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"REPUBLICAN AT ALL TIMES, AND UNDER ALL CIRCUMSTANCES."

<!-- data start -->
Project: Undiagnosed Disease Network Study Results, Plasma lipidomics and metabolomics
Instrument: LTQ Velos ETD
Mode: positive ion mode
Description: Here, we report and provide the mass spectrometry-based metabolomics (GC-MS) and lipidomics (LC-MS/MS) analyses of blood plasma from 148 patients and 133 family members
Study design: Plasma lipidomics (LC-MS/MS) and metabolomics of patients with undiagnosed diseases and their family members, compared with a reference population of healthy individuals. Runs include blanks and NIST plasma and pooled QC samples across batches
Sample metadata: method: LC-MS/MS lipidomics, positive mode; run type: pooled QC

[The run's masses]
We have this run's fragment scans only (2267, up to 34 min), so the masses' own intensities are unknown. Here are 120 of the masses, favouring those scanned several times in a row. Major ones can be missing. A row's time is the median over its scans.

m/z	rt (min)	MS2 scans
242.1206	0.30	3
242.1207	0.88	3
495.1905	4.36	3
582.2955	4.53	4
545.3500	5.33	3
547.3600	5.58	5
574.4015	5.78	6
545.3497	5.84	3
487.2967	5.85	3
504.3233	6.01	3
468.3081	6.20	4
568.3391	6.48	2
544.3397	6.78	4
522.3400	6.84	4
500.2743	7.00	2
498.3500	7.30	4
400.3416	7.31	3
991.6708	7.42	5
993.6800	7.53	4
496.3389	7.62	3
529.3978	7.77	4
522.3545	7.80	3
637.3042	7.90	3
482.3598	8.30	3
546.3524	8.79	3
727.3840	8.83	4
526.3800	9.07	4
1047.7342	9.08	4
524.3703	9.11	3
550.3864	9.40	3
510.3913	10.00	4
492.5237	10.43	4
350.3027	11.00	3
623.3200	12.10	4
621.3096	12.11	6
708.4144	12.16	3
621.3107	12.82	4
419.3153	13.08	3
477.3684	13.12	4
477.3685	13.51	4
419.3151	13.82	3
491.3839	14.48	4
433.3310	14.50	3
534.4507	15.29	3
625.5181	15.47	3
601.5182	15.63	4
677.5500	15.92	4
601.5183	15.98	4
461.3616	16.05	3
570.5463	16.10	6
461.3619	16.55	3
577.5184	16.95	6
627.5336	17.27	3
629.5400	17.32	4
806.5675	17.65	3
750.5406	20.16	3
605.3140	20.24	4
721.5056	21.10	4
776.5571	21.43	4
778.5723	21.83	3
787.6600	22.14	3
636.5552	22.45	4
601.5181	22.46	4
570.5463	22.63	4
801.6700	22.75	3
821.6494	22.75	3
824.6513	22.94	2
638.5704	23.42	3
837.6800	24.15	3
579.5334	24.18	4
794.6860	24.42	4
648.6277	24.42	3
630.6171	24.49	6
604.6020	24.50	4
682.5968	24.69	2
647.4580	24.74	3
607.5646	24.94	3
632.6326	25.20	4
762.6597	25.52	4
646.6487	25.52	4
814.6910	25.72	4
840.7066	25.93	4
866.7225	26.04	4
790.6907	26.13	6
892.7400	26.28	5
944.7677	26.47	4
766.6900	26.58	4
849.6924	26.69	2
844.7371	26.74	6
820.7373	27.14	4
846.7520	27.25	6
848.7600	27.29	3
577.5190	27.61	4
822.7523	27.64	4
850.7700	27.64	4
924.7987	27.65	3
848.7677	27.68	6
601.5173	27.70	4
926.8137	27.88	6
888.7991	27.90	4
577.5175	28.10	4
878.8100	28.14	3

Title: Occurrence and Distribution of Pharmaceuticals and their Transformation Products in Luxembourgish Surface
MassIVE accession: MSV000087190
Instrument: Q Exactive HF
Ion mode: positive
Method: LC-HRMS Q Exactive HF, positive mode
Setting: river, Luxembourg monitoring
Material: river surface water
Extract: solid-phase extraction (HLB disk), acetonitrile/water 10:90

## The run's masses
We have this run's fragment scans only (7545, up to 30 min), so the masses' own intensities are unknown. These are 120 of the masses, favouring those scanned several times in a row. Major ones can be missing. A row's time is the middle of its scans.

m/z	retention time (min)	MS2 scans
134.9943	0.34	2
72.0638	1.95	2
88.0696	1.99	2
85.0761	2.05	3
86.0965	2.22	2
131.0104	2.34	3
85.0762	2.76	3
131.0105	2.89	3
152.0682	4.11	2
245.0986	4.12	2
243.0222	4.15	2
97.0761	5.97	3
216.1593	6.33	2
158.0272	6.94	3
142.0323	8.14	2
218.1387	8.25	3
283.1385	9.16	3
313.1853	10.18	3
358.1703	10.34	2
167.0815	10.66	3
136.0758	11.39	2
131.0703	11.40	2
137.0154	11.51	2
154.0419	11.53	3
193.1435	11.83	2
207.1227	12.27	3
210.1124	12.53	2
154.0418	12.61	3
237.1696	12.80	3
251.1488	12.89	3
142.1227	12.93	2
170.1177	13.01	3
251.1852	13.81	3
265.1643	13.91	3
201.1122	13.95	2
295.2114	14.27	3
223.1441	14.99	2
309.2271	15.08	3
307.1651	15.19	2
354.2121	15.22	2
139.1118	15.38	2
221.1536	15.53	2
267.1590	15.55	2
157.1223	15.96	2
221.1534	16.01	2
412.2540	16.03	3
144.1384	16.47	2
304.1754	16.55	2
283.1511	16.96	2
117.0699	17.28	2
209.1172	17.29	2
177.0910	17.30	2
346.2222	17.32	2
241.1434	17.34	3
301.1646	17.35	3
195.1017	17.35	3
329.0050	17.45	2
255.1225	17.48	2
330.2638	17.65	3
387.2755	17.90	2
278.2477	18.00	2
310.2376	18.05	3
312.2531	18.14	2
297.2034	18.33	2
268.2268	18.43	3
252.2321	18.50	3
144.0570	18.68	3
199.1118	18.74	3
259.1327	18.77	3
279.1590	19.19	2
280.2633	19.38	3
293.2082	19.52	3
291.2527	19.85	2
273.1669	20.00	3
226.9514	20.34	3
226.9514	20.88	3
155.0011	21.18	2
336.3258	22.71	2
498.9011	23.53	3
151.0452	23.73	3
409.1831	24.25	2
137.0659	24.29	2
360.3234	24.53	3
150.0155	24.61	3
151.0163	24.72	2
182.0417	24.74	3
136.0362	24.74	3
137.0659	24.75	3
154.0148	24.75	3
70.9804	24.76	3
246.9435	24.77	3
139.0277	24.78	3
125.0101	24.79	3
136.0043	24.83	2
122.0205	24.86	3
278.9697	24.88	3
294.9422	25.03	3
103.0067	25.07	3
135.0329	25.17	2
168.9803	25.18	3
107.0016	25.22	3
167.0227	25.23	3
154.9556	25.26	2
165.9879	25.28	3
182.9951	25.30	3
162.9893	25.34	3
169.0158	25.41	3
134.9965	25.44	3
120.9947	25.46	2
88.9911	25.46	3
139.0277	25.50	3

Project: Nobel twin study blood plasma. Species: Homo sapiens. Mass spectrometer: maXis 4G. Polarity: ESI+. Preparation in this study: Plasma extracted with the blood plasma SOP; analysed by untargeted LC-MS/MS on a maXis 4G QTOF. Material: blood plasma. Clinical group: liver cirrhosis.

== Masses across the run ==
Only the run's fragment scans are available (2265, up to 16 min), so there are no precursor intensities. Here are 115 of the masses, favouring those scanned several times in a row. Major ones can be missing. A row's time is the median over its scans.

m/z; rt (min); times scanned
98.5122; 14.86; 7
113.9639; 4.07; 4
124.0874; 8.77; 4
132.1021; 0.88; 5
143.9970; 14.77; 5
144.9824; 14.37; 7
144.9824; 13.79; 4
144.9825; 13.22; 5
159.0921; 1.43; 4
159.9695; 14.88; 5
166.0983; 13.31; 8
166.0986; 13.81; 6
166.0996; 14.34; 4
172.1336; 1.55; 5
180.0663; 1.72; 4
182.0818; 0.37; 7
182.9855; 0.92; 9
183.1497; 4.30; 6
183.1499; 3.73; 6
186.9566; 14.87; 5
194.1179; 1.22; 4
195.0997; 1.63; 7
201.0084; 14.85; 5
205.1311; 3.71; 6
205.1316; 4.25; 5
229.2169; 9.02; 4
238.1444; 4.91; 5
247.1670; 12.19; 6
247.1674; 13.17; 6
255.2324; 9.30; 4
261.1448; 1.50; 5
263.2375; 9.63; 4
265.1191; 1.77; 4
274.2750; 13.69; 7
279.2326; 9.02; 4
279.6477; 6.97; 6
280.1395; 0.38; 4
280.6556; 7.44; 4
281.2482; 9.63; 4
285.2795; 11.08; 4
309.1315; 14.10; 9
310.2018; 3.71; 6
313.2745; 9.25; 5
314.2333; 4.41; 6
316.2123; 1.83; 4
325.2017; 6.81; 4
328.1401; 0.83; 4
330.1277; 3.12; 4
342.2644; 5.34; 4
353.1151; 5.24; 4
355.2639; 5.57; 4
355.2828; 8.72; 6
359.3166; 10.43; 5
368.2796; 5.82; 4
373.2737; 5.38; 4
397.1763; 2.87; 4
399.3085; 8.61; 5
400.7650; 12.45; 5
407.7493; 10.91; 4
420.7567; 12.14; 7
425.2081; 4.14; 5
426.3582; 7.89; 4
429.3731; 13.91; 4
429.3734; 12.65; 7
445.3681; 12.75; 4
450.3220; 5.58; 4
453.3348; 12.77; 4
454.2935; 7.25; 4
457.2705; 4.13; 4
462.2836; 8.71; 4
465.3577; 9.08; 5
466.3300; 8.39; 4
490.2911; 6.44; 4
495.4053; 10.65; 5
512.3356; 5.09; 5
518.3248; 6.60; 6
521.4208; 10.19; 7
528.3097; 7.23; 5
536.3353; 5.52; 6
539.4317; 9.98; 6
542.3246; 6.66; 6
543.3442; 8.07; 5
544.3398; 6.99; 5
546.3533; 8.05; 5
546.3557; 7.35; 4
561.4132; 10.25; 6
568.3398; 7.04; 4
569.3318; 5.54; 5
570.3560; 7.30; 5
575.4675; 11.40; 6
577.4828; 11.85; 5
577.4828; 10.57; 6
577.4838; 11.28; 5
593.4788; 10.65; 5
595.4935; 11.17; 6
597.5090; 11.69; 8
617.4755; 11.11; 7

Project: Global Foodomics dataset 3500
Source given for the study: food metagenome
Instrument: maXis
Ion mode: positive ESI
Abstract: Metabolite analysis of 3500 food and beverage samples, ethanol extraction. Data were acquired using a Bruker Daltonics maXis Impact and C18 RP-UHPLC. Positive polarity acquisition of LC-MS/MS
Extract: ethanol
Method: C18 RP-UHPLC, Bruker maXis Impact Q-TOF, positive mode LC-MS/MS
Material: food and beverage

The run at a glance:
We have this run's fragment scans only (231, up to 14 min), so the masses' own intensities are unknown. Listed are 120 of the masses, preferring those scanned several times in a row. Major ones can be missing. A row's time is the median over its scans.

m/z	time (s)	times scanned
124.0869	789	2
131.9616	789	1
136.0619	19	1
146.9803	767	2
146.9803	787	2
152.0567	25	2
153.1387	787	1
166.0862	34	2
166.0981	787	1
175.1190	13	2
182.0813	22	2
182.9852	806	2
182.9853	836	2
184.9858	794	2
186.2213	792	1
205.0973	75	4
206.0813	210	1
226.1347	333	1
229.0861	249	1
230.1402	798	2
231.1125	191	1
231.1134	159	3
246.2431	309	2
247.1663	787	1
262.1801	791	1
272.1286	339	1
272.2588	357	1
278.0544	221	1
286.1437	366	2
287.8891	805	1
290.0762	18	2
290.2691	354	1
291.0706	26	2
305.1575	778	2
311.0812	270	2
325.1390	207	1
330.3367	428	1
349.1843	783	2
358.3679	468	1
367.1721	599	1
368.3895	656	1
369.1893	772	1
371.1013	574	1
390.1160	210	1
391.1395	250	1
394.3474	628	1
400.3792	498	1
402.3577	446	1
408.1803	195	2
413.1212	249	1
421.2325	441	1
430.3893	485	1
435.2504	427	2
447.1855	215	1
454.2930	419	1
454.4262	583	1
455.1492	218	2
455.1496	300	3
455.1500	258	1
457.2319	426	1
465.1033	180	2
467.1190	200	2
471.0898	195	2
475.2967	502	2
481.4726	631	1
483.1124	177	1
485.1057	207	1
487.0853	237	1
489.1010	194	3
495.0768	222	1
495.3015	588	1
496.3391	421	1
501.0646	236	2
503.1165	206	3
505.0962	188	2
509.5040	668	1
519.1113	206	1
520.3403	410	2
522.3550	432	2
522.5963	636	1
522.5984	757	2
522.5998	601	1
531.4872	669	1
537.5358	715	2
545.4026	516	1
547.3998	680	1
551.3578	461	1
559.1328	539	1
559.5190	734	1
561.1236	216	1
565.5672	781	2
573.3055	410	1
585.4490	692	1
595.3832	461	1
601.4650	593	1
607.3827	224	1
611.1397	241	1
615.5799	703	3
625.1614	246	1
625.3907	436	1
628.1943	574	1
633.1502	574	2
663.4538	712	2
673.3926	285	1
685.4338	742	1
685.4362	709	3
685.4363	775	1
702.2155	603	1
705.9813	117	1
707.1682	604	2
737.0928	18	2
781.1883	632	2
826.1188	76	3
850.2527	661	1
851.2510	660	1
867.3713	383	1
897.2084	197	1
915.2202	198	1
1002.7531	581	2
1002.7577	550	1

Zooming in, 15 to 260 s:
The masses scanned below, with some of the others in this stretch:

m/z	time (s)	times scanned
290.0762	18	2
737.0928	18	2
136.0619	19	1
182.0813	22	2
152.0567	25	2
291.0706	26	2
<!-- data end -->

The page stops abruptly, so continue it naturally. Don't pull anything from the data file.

VOLUME t. NEW ORLEANS, LOUISIANA, THURSDAY, FEBRUARY 8, 187. UMB Le Luisiana. I S. ' ,iI r('qy s ,vil S.rnd, ys. S l C.AoI-NDIELET STREET, y w OI:TEAxS L+. opRORIEOETOa. 1I'IN('IIBA('K, O .RLEANS, , \N[ 1oINE, Canso, Y. hi-ISO, 1PIDES. uRs. WG. BROI N,---Editor. , . .............. .$5 00 . . . ............ . 5 .300 ,; . ...'1 . . IPROSPECTUS , ,I' . If! .5 :. r to establish another ..n jurn: in New Orleans, r: if the LorIsiANIAN, :, ... , a necessity which has , "... : .1.. , s,,in.times painfully S In the transition state (,.. .. in thir struggling efforts t:- .it Ioitin in the Body ¾r · nl: v, cnceive to be their , r.,: rl-1 that much infor . ,;. : 1. ,encouragement, 1 : i r r, 1l f i, ve been lost, in f tI. lick of a medium, . .. - . h d-lticiencies might Ssha\\ ll strive to make ' : i ,: ; a ,I'..i',rtlum in these I't )LICY. " :.to indicatets, the Lori ,,ll he " lublican at all ,,,t rodl ,ircrun.orae." We Ito the security and enjoy : t ·,", l'ivil liberty, the abso "i:' : .al men before the law, , u,: u ". \ lijtribution of hon r l t,, all who merit - ii. g a, inimosities, of .i miu,,ry of the bitter .. :ng harmony ani union s , an,1 between all in ;:.ii :Ilvo(ate the removal ..d s ,i:abilities, foster kind r.ne,, where malignity .r .::t reigned, and seek for ju-tice where wrong and r- : vailed. Thus united in ,l,jcts, we shall conserve is-' , , elevate our noble , via-il,le position among : by the development S" .. resources, anld secure .. :i- f the mighty changes ..:v anu condition of the t i,, ( intry. Ti;"t there can be no true :t the supremacy of law, . -trict antl undiscrimi ti.'l ti,nl of justice. .TAXATION. " ll.rt the doctrine of an ,'in of taxation among ifaithful collection of the l,,milv in the explendli :" rmhbly with the exigen :'- t.t, or Country aud the " very lcgitimate obliga EIU( ATION. ' ..tain the carrying out of i'": i ,f the act establishing S".'h, system, and urge S:--;.t dulty the education of : .. vit.dly connected with i': ' I~iihtnmcnt, and the secu i -',!y of a Republican IFINAL. " :."',,. manly, independent, i' : crnluct, we shall strive 'or pler. from an ephem .1 tpomrary existence, and 't upnu a basis, that if we 'cl'm:rnnd," we shall at all I;El IT EYRICH, L Iiler and Stationer 1 C.ANL STREET. N. Orleaj, LOiiiraL, CIVIL RIGHTS BILL. Sr The joint resolution requesting Congress to pass the civil rights bill presented by Mr. Charles Sumner being before the Senate Mr. Pinchback-I did not desire to say anything upon this concur rent resolution, because I thought it unnecessary to do so. I thought that after the pleasant excursion of my friend from Claiborne (Mr. Blackman) on the Wilderness, his trip through the swamps to and from one of our gulf towns, and the pleasant time he spent in the com pany of my distinguished friend and collegue, MIr. Antoine, and Sen ator Ingraham he had become tho roughly biokuri in to the doctrine of equal civil rights. I am told they ate at the saiae table, and drank and smoked together, and enjoyed them selves exceedingly on perfectly equal terms; and I can not conceive why the gentleman (Mr. Blackman) should object to the resolution ac cording to other white men the same privileges he enjoyed at that time. Why, sir, the condition of public opinion in this State is such as to prevent some of the best white friends I have from going to Mo reau's and taking dinner with me, although I have no doubt the gen tleman would agree to do so if I should promise to foot the bill (which I would certainly do), and if his interest drove him to it, as it did on board the Wilderness. I have yet to see a white man refuse to take a drink with a colored man, if his interest was involved. Look at the way the lobbyists do. Look how John's, and Moreau's, and all those grand places of refreshment, fly open as if touched by a talis manic power, and whites and blacks gather round the festive board on perfectly equal terms. And yet, when we conme here and ask a sim ple matter of right, we are referred to the constitution. "Is it consti, tutional?" is the first question asked. Every time a question comes up in which the interests of the colored people of the State are involved, we are met at the very threshold with objections on the ground of uncon stitutionality. I am sick and tired of this ceaseless prating about the constitution. It struck me as ex traordinary when I noticed that some of my colored friends, a few days ago, had become terribly con scientious about the constitution. I opine that if those laws which they now say are unconstitutional had not been placed upon the statute books, these gentlemen would not be here now to talk about the con stitution. The Senator (3Mr. Black man) says he is in favor of giving to the people of Louisiana a repub lican form of Government, and he proposes to introduce a substitute or an amendment to this concurrent resolution in order to accomplish that end. He makes a special appeal to the colored people, and cites them to the fact that some of their num ber had been unjustly deprived of their seats in the Legislature. What did the Democratic party do in Georgia when it had the power? If I am not mistaken there were thirty or forty colored men elected to the Legislature of that State, and when the constitutional question came up in reference to their eligibility the Democrats turned every one of them out; and yet the gentleman says he wants a "republican form of government." We had a "repub lican form of government" in 1868, didn't we? We had not then those laws which are so bitterly com plained of now, and under the operation of which some of the heads of my own friends were stricken off. We only had the con stitution then, and in the election held that year under it we found an extraordinary unanimity iu the votes of the people. If my memory serves me right, in the parish of Claiborne, where the population, as the gentleman (Mr. Blackman) himself admits, is composed equally of whites and blacks, there were only two votes east for Grant. Wil anybody argue that in a populous parish like Claiborne, where the people were equally divided in color, Grant could only get two votes in a fair and free election? In the adjoining parish, where this "constitutional government" was also in force, what was the result? One of our colored fellow-citizens. who helped to frame the constitu tion of the State, was foully assas sinated, for no reason whatever ex cept that he was a colored man and a Republican. This is not the kind of "constitutional government" that I and those I represent desire. I want a government that will protect every citizen, whether black or white, Republican or Democrat, in the free expression of his will at the ballot-box, and that is the kind of government we will have in Louis iana or we will have none at all, and will go back under martial law and military jurisdiction, as the gentleman seems to desire. I must refer again to that point made by the Senator (ir. Blackman) in reference to a majority of the col ored men elected to the Legislature bhaving been kept out of their places. At that time I believe I was one of the foremost men in the State in battling for the rights of those col ored men, who I believed then, and now believe, were unjustly deprived of their seats in the Legislature. My distinguished friend from Oua chita (Mr. Ray), was at a supper given just prior to the assembling of the Legislature, at which I made a strong appeal to the colored and while Republicans present to see that exact justice was meted out to the contestants, and MIr. Ray did the same thing. The Legislature assembled, and who did we find arrayed against these men? Did we find opposing them the officers whose duty it was to execute these laws? No: we found a majority of both houses deciding who should or who should not occupy seats in the Legislature. It may have been unjust, but it was not the fault of the law. I am of the opinion that you can not pass a law that will not be abused, to a certain extent. No matter how carefully it may be worded. the executive officers will sometimes abuse the power which is placed in their hands. If you change the present laws on regis tration and.election to the fullest extent, at the next meeting of the General Assembly you will have the same abuses to complain of. The gentleman is mistaken when he asserts that a majority of the colored men elected were prevented from taking their seats. In the House of Representatives there was a case from West Baton Rouge, one from Iberville and one from De Soto, in which, in my opinion, wrong was done to colored men. In the Senate there was one case which I thought was decided erroneously. I believe those four were the only cases in which colored men were deprived of their seats when they had any reason or foundation of contesting. I think if this question were sub mitted to the people to determine, they would conclude it was better that a few of their number should meet with injustice, that the great mass might be protected in the exercise of their rights. No matter how well regulated and enlightened the community may be, these abuses will creep in. There was another -point made by the gentle man from Claiborne (Mr. Black man) that our party was going back on us; and he cites as an in stance of it that the civil rights ill, in reference to which we propose to petition Congress, received only four votes in the United States Senate. Now, I venture to predict that that same measure, which was offered by Mr. Sumner as an amendment to the amnesty bill, and which received only four votes, will, before the Senate adjourns sine die, receive the requisite num ber of votes to become a law, and will he signed by the President. If my prophesy is not verified, I will say our party is going . back on us. I want this resolution to be placed before Conagrems as an evidence of the fact that the class of people I represent in the State of Louisiana are deprived of their just and legal rights. Con gress has solicited our information upon this subject, and I am deter mined, so far as I am personally concerned, to lead the representa tives of the nation into no error as to whether our people desire it or not. New, why did it receive only four votes? Because, in the judgment of a majority of the Republicans present, it was regarded as an inopportune time to bring it up. I think Mr. Sumner erred when he attempted to attach it to the amnesty bill, as there was a marked difference between them-one requiring a two thirds vote, while the other, in which we are directly interested, only re quired a majority to pass it. It was one of those errors which are often committed by earnest zealots like Mr. Sumner. He has been battling for many long, weary years for the accomplishmentof the object sought to be attained in that bill. He commenced his great work of philanthropy when our people were chained in elavery; he was one of the pioneers in the old Anti-Slavery Society at the North, and fought his intellectual and moral fight for twenty-five or thirty years, until he succeeded in striking the shackles from the limbs of my people and placing into their eager, grateful hands the elective franchise. If the Republican party does not intend to go back upon us here, this con current resolution will receive the support of every Republican Sen ator present. I am astonished that the Senator from Claiborne (MIr. Blacknan), who has so often testified his willingness to accord to the colored people all their legal rights, should endeavor to stop the progress of this resolution by tech nical objections, in order that he may escape the responsibility of voting upon it. The result to be attained by this measure is a ques tion in which every black man in the State is deeply interested. It pro poses to save us from the humilia tion shams when we pay the same fare that the gentleman from Claiborne (Mr. Blackman) would pay on a public carrier-of being placed in the filthiest and most disagreeable part of the steamer or train-forcing our wives into the company of dirty, contemptible blackguards, while he and his wife are enjoying the best cabin or car. It proposes, also, to permit the gen tleman to associate with any colored man he wishes without laying him self liable to the ostracism of his own race. In conclusion, I will state, Mr.Preident, that if the gen tleman is yet in doubt as to the meaning or contents of the civil rights bill of Mr. Sumner, I am perfectly willing to allow him reasonable time to exanine it. -A Dutchman thus describes an accident : "Vonce, a long while ago, I vent intos my abbleorchard, to climb a bear-tree to get some beaches to make vrow a plum budding mit ; and ven I gets on the tobermost branch, I vail from the lowermost limb, mit von leg on both sides of the fence, and like to stove mine outside in." -"Can you give two sixpences for a shilling ?"asked a little boy of a grocer's clerk. "Certainly," said the clerk, hand ing out two six-penny pieces. "Well," said the boy, picking up the sixpences and turning to go out, "mother says she will send the shil ling to-morrow." -A young lady explained to a printer the other day the distinc tion between printing and publish ing, and, at the conclusion of her remarks, by way of illustration, she said, "You may print a kiss on my cheek, but you must not publish it" -"Where are you going ?" said a Scotch gentleman to a thief, whom he observed crawling through a hole in the hedge into hie garden. "Back again !" replied Sawney,as he hastily ietreated. THE SENATE. MONDAY, February 5, 1872. The Senate was called to order at 12 x., Lient. Gov. Pinchback pre siding. Twenty-four Senators present. Prayer by the Chaplain. President Pinchback observed that there was great confusion upon the floor of the Senate. Mr. McMillen was of opinion that the confusion was chiefly caused by persons who had no business upon the floor of the Senate, walking around, conversing with and occu pying the attention of Senators while the Senate was in session. Senator Pinchback observed that it was in the power of the Senate to enforce the rules and prevent the entrance of such persons within the hall. The lobbies were open to eferybody. Mr. McMillen hoped this rule would be enforced for the future. Petitions and memorials from certain charitable institutions were received and acted upon. The following message was re ceived from the Governor and read by the Secretary of the Senate: STATE OF LOUIIaSNA. Executive Department, New Orleans, Feb. 5, 1872. To the Honorable Members of the Senate and House of Representatives of the General Assembly of the State of Lou isiana: Thirty-four days of your session have been dissipated in contests, the nature of which I will not dis cuss now, but which are familiar to the members of your honorable bodies, and which, permit me to add, have tended much to weaken the confidence of the people in free government. I regret the necessity that impels me to once more address you, frank ly, sincerely and earnestly, on ques tions deeply affecting the interests and feelings of the people of the State. This I shall do without un necessary verbiage or circumlocu tion. There are laws on the statute book which must be modified in the most solemn manner to modify in a way that will make them acceptable to the great body of the people. The public voice has spoken in this behalf with no uncertain sound, and it is your duty as representa tives of the people to give the force of law to the popular will without any further delay. I will be candid with you, and state that your plighted faith is sus pected on this subject, when so much time is wasted in delay. Every consideration of justice to the people, to yourselves, and to my self, whose friends'sa large number of you are, requires that the modi fication of these laws should receive your prompt and undivided atten tion. The condition of affairs in 1868, which induced and made necessary the enactment of most stringent laws on the subject of registration and election has ceased, in a great measure, to exist The relations between the white and colored citizens of this State then unsettled and quiet and grow ing respect for the rights of each other. I barelyallude to the scenes of 1858. Ihavenowish toreferto them, except to show that what may have been then necessary is unnecessary now. In no State of the Union does there exist a more determined spirit among all classes to maintain the rights of our colored citizens than in Louisiana at this time. And as a natural result, mutual confidence is rapidly springing up between the two races, in place of the hostility, jealousy and apprehension formerly existing between them. The stringent provisions of the election and registration laws, enacted to meet this disturbed cqn dition of society, should no longer be permitted to remain on the statute book, but should be made to conform to the more enlightened condition of public sentiment Care shbould be taken while modi 1fying those laws to retain fayar no vision that may be necessary to pro tect and secure the weaker mem bers of our population full, free and equal advantages to vote for the men of theirchoice for office. With out this the equality of all men be fore the law becomes a delusion and a barren boon. The other provisions, that make the m&chinery one-sided, partisan and dangerous to the liberties of the people when wielded by an am ambitious executive, should be so modified that the breath of suspi cion of unfairness should not attach to a victory achieved by either par ty at the election. It would be much better for the interests of society and the perpe tuity of free institutions that the Republican party should be de feated rather than that the opinion should prevail that its success has been obtained by a fraudulent use of official powers and extraordinary advantages in the manipulation of the votes and suafrages of the peo ple. If such a law is required to bolster up and sustain the Republi can party in this State, I am free to say I had rather it would perish. These are no new views of mine, but simply a restatement of my an nual message of 1870, more fully made in my annual message of this year, and which I now desire to reiterate with more distinctness and emphasis. I recommend and urge you to pass an act amending the law on registration, giving the parochial government of each parish the ap pointment of the registrar of voters; that it shall be necessary for the re gistrar to have been a resident of the parish for twelve months before his appointment ; that he shall be ineligible for any elective office during the terml of his employment; and that the expenses of registra tion should be paid by each parish. Second-That the election law be so amended as to give to the parochial authorities the selection of the Commissioners of 'Election in such a measure as to secure a re presentation of each political party at each of the polls established to receive votes; that the ballots should be counted and publicly proclaimed immediately after the close of the election, and on the spot, in the presence of any and everybody who may desiie to be present. That the returns should be made out in duplicate, one to be forwarded to the Secretary of State, and the other filed with the parish government. That the voting pre cincts in each parish should be es tablished by the parishgovernment, and shall not be changed without six months' public notice first given. That the Board of Commissioners shall be either abolished or selected from citizens not candidates for of fice, and to the end that each poli tical party shall be fully represent ed in such body, and that in the case of registration the expense of election should be borne by the parochial government. Third-I recommend that the office of chief constable in each parish be abolished, and the return of the civil power to the sheriff; or at least an amendment of the law, giving compensation only when in active service. Fourth-The revenue law should be amended. The enormous com pensation paid many of the officers for assenting and collesting the revenues must be reduced, and on this subject I refer you to the fol lowing extracts from my annual message: 9. I recommend a reduction in the compensation given for asseess ment and collection of the taxes of the State; that the $2000 paid country tax collectors for listing the property be reduced to $300 each; that there be aboard of four State assessors for the city of New Orleans at a salary otf $5000 each, who bshall make the aseesment on the property of the city for the State; that the boards shall also furnish acopy of therollto the ~ty, whi saha with ueh modifiea (cuines PrmmmaSS RATES OF ADVERTISING. quares1 mo2 mos 3 mose 6 man 1 yr ------(-----)---- -i One $4 $7 $9 $12 $20 Two 7 9 12 20 35 Three 9 12 20 35 50 Four 15 , 25 35 50 70 Five 201 35 45 60 85 Six 4t 42 o 60 70 100o 1 Column.) 45 80 J 120 175 250 Tranient advertisements, $150 per squae finst inertiona; each subsequent inserton, 75 cents. All business sotices of advertisements to be charged twenty cents per line each inasertic k. Jos Panzrrta executed with neatn and dispatch. Wedding Oards executed in acoordane with prevaling fashions. Funeral Notices printed on shortest a tice and with quickest dispatch. 'i Circualars, Programmes, Genera Business Cards, Posters, etc., etc., guar anteed to give general satisfaction to all who may wish to secure our services. PROFESSIONAL. JOHN B. HOWARD. LAW OFFICE, 26 St. Charles Street 2 New Orleans. Prompt attention given to car business in the several courts of the State. A. P. FIELDS k ROBERT BOLTOl, ATTORNEYS AND COUNSELLORS AT LAW, No. 9 Commercial Place, 2nd Floor, New Orleans. O A.'Strict Attention to all Civil and Criminal business in the State and United States Court. J. E. Wallace, Attorasey at .aeaw, 69 CANAL STEET, NEW ORLEANS, LA. jalS-ly. Dr. W. Bille, oFFICE 69 CAAL. ST., NEAR POSTOFFIcr. A graduate from the University of Coo penhagen, Denmark, and honorary M. D. from the University of Padova, Italy; for several years assistant physician to the cele brated Prof. Ricord, Paris. DR. BILLE has acquired a high reputation as SPE CIALIST for all kinds of Sexual diseases, male and female. Private diseases cured after a new, sure and quick method. Painfil and Retained Menstruation quickly relieved. Perfect cure always warranted. Letters containing $5 and stamps will receive prompt attention. All consultations and communications strictly confidentiaL jan18-6m INSURANCE COMPANIES-BANKS. LOUISIANA MUTUAL INSURANCE COMPAN1 OFFICE, No. 120 counos sTBwr. INSURES FIRE, MARINE AND RIVER RISKS AND PAYS LO(IBER IN New Orleans, New York, Liverpoo) London, Havre, Pans, or Bremen, at the option of the insured. CHARLES BRIGGS, President a CARRIERE, Vice-President J. P. Roux. Secretary. THE FiEEDIAN'S SAVING -AND TRUST. COMPANY, Chartered by the United States Government, March, 1865. PRINCIPAL OFFICE, WASIBHINrTON, SL D. L. EATON ..... Actwr, BRANCH AT NEW ORLEANS, LA. 114 Carondelet Straeet. C, D. RTURTEVANT, Casis Bank Hours............9a . .to S .s ISaturday Nights........ 6to 8 o'elk C1AIR MAMIFACTOGT. The anderahi notifiaee the Pabli of the establiament of a CIGAR MANUFACTORY, at No. 129 Polymnia Street, near Dry ades Street, where orders will as thankfully received and promptly mt tended to. O. B. BOUDEZ~ 8m New Orleans, Dec. 13, 1871. SCARPET WAREHOUSE. r17......CRARTRES 8TREET......17 ,A BBOUUZAU A CO., Impsrtem am 1 Dealersat Wholesle and Betail, o&r at 1low prse; CARPET~ING, FLOOR OIL CLOTH. uadaa an d Upbhlc ere Matu Wtahd ause T1hh c 1. a (Soths. QOLeas~artae.selsa ea